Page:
One-third of working moms mulled quitting their jobs due to COVID-19: survey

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Feds say new benefit programs addresses women, families with ‘shecovery’ efforts – Aug 20, 2020

One-third of working mothers in Canada have thought about quitting their jobs during the novel coronavirus pandemic, according to a recent national survey.

The survey, conducted by Pollara Strategic Insights for The Prosperity Project — a newly formed gender-equality volunteer organization with a mission to soften the impact of the pandemic on Canadian women — found the weight of homemaking, child care and schooling during the COVID-19 lockdown fell disproportionately on women. And many who were also juggling professional responsibilities thought about leaving their jobs.

READ MORE: Welcome to the ‘she-session.’ Why this recession is different

While working parents, in general, said they experienced high stress without being able to count on daycares and schools, working mothers were significantly more likely to say they contemplated dropping out of the workforce. Less than one-fifth of fathers said they considered putting their career on pause, according to the data.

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Do not quit, employment lawyer says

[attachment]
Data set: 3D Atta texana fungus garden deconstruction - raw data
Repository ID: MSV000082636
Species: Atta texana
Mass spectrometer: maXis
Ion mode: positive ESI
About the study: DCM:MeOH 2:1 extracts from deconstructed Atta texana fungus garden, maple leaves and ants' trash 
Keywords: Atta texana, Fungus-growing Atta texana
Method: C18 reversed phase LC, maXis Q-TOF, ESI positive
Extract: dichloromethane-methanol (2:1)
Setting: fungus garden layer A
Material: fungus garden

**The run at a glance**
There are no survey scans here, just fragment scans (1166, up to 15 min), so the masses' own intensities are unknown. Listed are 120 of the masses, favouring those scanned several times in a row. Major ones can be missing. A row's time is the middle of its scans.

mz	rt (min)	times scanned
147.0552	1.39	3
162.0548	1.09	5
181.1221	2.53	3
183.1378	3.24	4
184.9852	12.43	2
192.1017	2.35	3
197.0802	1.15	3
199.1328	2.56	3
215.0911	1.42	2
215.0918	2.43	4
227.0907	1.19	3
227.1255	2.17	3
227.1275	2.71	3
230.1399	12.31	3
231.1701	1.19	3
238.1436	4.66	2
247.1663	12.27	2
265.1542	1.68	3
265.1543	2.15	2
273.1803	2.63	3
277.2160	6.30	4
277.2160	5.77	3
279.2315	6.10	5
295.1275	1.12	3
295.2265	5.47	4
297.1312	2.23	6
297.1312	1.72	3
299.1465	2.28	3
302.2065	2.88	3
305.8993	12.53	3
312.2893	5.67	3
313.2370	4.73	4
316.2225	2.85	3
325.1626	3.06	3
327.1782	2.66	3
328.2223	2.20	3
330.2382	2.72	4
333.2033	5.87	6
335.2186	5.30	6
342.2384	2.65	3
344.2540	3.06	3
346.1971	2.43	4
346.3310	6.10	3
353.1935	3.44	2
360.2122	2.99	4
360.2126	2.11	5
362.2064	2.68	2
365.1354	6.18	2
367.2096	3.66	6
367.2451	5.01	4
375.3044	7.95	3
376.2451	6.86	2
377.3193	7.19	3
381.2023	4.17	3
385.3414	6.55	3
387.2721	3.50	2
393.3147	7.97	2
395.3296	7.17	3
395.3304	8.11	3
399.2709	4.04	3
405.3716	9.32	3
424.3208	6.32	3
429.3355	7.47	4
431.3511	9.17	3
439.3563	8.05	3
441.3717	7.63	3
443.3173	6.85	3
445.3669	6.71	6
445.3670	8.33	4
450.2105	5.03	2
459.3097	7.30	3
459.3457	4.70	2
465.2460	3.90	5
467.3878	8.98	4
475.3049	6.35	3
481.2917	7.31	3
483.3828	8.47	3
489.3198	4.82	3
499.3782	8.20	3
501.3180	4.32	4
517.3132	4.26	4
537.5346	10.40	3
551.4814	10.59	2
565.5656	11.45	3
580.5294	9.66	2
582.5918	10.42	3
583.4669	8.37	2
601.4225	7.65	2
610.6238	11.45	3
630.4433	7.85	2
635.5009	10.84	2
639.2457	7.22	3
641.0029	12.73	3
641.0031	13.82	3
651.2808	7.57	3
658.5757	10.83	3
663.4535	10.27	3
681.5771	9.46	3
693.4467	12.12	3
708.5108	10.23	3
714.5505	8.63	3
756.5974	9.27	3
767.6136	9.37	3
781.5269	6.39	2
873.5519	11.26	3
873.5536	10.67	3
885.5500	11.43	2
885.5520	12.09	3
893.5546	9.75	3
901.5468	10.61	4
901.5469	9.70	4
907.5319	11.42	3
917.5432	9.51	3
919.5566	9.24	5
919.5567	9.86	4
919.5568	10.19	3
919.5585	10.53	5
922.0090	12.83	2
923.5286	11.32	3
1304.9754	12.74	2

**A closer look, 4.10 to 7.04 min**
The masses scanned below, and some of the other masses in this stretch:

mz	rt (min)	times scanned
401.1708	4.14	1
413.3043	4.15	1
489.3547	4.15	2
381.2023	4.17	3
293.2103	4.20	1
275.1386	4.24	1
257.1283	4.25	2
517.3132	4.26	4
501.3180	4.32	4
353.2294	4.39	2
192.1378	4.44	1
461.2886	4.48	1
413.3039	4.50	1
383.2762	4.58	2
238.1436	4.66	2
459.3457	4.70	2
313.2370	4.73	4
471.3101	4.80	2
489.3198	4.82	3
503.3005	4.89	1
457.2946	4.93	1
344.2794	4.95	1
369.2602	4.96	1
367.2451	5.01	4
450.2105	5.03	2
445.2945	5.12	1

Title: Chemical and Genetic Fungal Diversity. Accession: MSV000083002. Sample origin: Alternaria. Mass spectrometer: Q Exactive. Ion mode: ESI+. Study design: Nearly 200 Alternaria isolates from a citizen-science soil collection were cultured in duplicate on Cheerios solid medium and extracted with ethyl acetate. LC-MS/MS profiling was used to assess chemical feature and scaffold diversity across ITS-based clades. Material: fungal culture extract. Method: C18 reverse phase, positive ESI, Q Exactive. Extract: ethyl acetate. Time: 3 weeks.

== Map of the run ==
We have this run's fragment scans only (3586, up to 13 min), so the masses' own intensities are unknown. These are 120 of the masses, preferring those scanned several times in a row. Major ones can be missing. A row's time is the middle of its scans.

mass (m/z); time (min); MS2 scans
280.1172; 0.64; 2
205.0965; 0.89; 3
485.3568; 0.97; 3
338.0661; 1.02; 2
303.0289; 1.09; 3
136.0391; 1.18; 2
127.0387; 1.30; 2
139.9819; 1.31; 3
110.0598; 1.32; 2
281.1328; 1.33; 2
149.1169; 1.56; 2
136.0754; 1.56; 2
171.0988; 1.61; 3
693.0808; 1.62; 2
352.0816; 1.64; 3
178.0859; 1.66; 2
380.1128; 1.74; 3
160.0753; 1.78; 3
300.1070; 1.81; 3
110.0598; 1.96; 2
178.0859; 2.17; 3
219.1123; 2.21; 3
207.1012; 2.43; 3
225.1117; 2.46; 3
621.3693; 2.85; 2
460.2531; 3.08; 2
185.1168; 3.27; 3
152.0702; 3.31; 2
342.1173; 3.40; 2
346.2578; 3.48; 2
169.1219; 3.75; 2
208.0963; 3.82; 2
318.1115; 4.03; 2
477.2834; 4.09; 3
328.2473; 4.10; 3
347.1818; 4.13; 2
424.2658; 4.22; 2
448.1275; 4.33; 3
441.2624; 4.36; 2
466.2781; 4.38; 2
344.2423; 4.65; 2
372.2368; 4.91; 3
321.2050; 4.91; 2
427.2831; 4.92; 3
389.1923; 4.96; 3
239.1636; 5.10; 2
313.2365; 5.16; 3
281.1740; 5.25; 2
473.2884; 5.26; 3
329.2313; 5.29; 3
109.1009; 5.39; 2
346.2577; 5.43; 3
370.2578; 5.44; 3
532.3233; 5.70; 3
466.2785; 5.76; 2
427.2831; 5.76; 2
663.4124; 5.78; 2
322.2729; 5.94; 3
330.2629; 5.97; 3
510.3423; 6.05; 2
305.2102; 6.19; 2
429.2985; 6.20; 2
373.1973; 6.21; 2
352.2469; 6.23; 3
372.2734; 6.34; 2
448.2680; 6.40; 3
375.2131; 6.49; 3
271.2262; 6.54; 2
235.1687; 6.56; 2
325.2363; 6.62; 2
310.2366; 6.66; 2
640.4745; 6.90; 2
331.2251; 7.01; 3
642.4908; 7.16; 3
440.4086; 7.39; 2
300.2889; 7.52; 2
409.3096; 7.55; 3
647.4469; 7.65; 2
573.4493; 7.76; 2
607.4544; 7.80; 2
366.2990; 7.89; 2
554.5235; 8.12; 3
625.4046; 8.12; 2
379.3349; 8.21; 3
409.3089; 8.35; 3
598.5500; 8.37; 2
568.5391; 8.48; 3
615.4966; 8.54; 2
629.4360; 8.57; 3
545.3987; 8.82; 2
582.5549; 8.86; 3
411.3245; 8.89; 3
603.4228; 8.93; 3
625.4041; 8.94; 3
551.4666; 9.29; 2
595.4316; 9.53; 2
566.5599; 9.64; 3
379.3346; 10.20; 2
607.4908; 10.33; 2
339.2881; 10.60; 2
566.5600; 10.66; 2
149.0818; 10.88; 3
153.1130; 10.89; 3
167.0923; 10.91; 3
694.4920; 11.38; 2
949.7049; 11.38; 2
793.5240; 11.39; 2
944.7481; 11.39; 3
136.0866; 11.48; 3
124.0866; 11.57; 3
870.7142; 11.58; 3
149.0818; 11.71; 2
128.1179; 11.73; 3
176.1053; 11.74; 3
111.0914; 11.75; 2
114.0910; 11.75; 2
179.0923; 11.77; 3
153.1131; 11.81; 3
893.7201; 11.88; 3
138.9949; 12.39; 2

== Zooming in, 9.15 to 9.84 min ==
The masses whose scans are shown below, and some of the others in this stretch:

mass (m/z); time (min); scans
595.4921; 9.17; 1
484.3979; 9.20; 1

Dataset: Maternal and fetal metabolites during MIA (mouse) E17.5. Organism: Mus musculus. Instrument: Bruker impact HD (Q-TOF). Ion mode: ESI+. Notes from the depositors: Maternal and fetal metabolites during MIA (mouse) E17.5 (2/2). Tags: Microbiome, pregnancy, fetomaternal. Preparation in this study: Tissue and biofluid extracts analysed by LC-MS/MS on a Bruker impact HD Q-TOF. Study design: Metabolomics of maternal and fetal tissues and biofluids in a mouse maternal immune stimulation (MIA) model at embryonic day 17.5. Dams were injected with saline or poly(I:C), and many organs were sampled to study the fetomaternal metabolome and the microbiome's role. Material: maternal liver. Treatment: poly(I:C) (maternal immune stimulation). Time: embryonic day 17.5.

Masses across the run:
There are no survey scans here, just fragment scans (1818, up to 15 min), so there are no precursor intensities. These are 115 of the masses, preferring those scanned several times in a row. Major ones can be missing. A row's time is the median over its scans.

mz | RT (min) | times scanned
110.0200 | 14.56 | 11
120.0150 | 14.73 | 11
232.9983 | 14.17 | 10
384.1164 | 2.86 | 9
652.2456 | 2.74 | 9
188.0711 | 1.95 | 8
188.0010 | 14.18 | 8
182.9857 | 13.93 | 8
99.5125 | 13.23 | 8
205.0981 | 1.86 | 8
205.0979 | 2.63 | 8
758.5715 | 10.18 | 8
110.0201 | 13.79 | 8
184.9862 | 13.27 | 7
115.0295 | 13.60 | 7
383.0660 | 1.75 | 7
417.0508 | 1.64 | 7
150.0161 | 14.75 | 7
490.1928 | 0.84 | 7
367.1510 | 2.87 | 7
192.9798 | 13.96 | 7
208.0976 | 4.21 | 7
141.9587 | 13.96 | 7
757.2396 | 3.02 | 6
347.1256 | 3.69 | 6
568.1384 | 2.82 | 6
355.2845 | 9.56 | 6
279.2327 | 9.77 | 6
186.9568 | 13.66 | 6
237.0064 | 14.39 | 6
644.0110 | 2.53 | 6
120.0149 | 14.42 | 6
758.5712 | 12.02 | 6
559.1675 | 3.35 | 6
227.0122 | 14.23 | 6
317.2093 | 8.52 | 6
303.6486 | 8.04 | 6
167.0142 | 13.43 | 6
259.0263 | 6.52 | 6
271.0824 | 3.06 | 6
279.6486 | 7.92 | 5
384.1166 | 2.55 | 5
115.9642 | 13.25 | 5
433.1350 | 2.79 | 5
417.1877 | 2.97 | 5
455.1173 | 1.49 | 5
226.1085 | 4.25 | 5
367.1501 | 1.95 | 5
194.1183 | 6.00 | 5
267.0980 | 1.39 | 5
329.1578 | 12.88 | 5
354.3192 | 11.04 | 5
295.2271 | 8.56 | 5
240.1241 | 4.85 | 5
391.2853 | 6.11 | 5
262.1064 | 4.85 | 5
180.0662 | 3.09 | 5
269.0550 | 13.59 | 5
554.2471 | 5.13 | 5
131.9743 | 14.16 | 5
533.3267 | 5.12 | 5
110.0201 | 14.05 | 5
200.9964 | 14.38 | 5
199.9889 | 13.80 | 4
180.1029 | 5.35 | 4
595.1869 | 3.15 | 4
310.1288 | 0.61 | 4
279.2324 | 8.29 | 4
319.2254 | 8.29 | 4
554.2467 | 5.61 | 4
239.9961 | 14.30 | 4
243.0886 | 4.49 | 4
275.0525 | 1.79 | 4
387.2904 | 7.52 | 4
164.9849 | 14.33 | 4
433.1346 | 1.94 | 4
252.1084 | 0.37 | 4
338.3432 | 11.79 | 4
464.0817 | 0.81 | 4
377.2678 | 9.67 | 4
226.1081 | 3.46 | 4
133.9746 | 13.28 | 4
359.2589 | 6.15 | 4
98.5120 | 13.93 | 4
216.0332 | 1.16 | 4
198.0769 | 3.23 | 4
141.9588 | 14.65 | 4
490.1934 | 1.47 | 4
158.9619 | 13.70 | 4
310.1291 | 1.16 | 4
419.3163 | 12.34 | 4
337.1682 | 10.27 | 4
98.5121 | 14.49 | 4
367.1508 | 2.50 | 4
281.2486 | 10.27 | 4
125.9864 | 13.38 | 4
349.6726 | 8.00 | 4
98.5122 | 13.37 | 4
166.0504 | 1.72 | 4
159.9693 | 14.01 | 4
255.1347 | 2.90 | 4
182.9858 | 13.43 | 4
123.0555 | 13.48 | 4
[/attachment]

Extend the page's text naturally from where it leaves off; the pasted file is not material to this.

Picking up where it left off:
Questions from working parents — and particularly working mothers — about asking for accommodations from employers or whether they should leave their jobs have become “a significant portion” of employment lawyer Deborah Hudson’s workload since the pandemic started, she says.

Her advice, she says, is: “Do not quit. Do not quit.”

There are many options workers and their employers can explore together to find a workable arrangement in these extraordinary circumstances, Hudson says.

If someone in the family has a medical condition that makes sending the kids to school or daycare particularly risky, you might be entitled to special accommodations based on medical or human rights grounds, Hudson says.

READ MORE: Child care is back, but do working parents have to send their kids?

And while employees have a duty to make a “reasonable effort” to secure child care, many facilities remain closed, Hudson notes.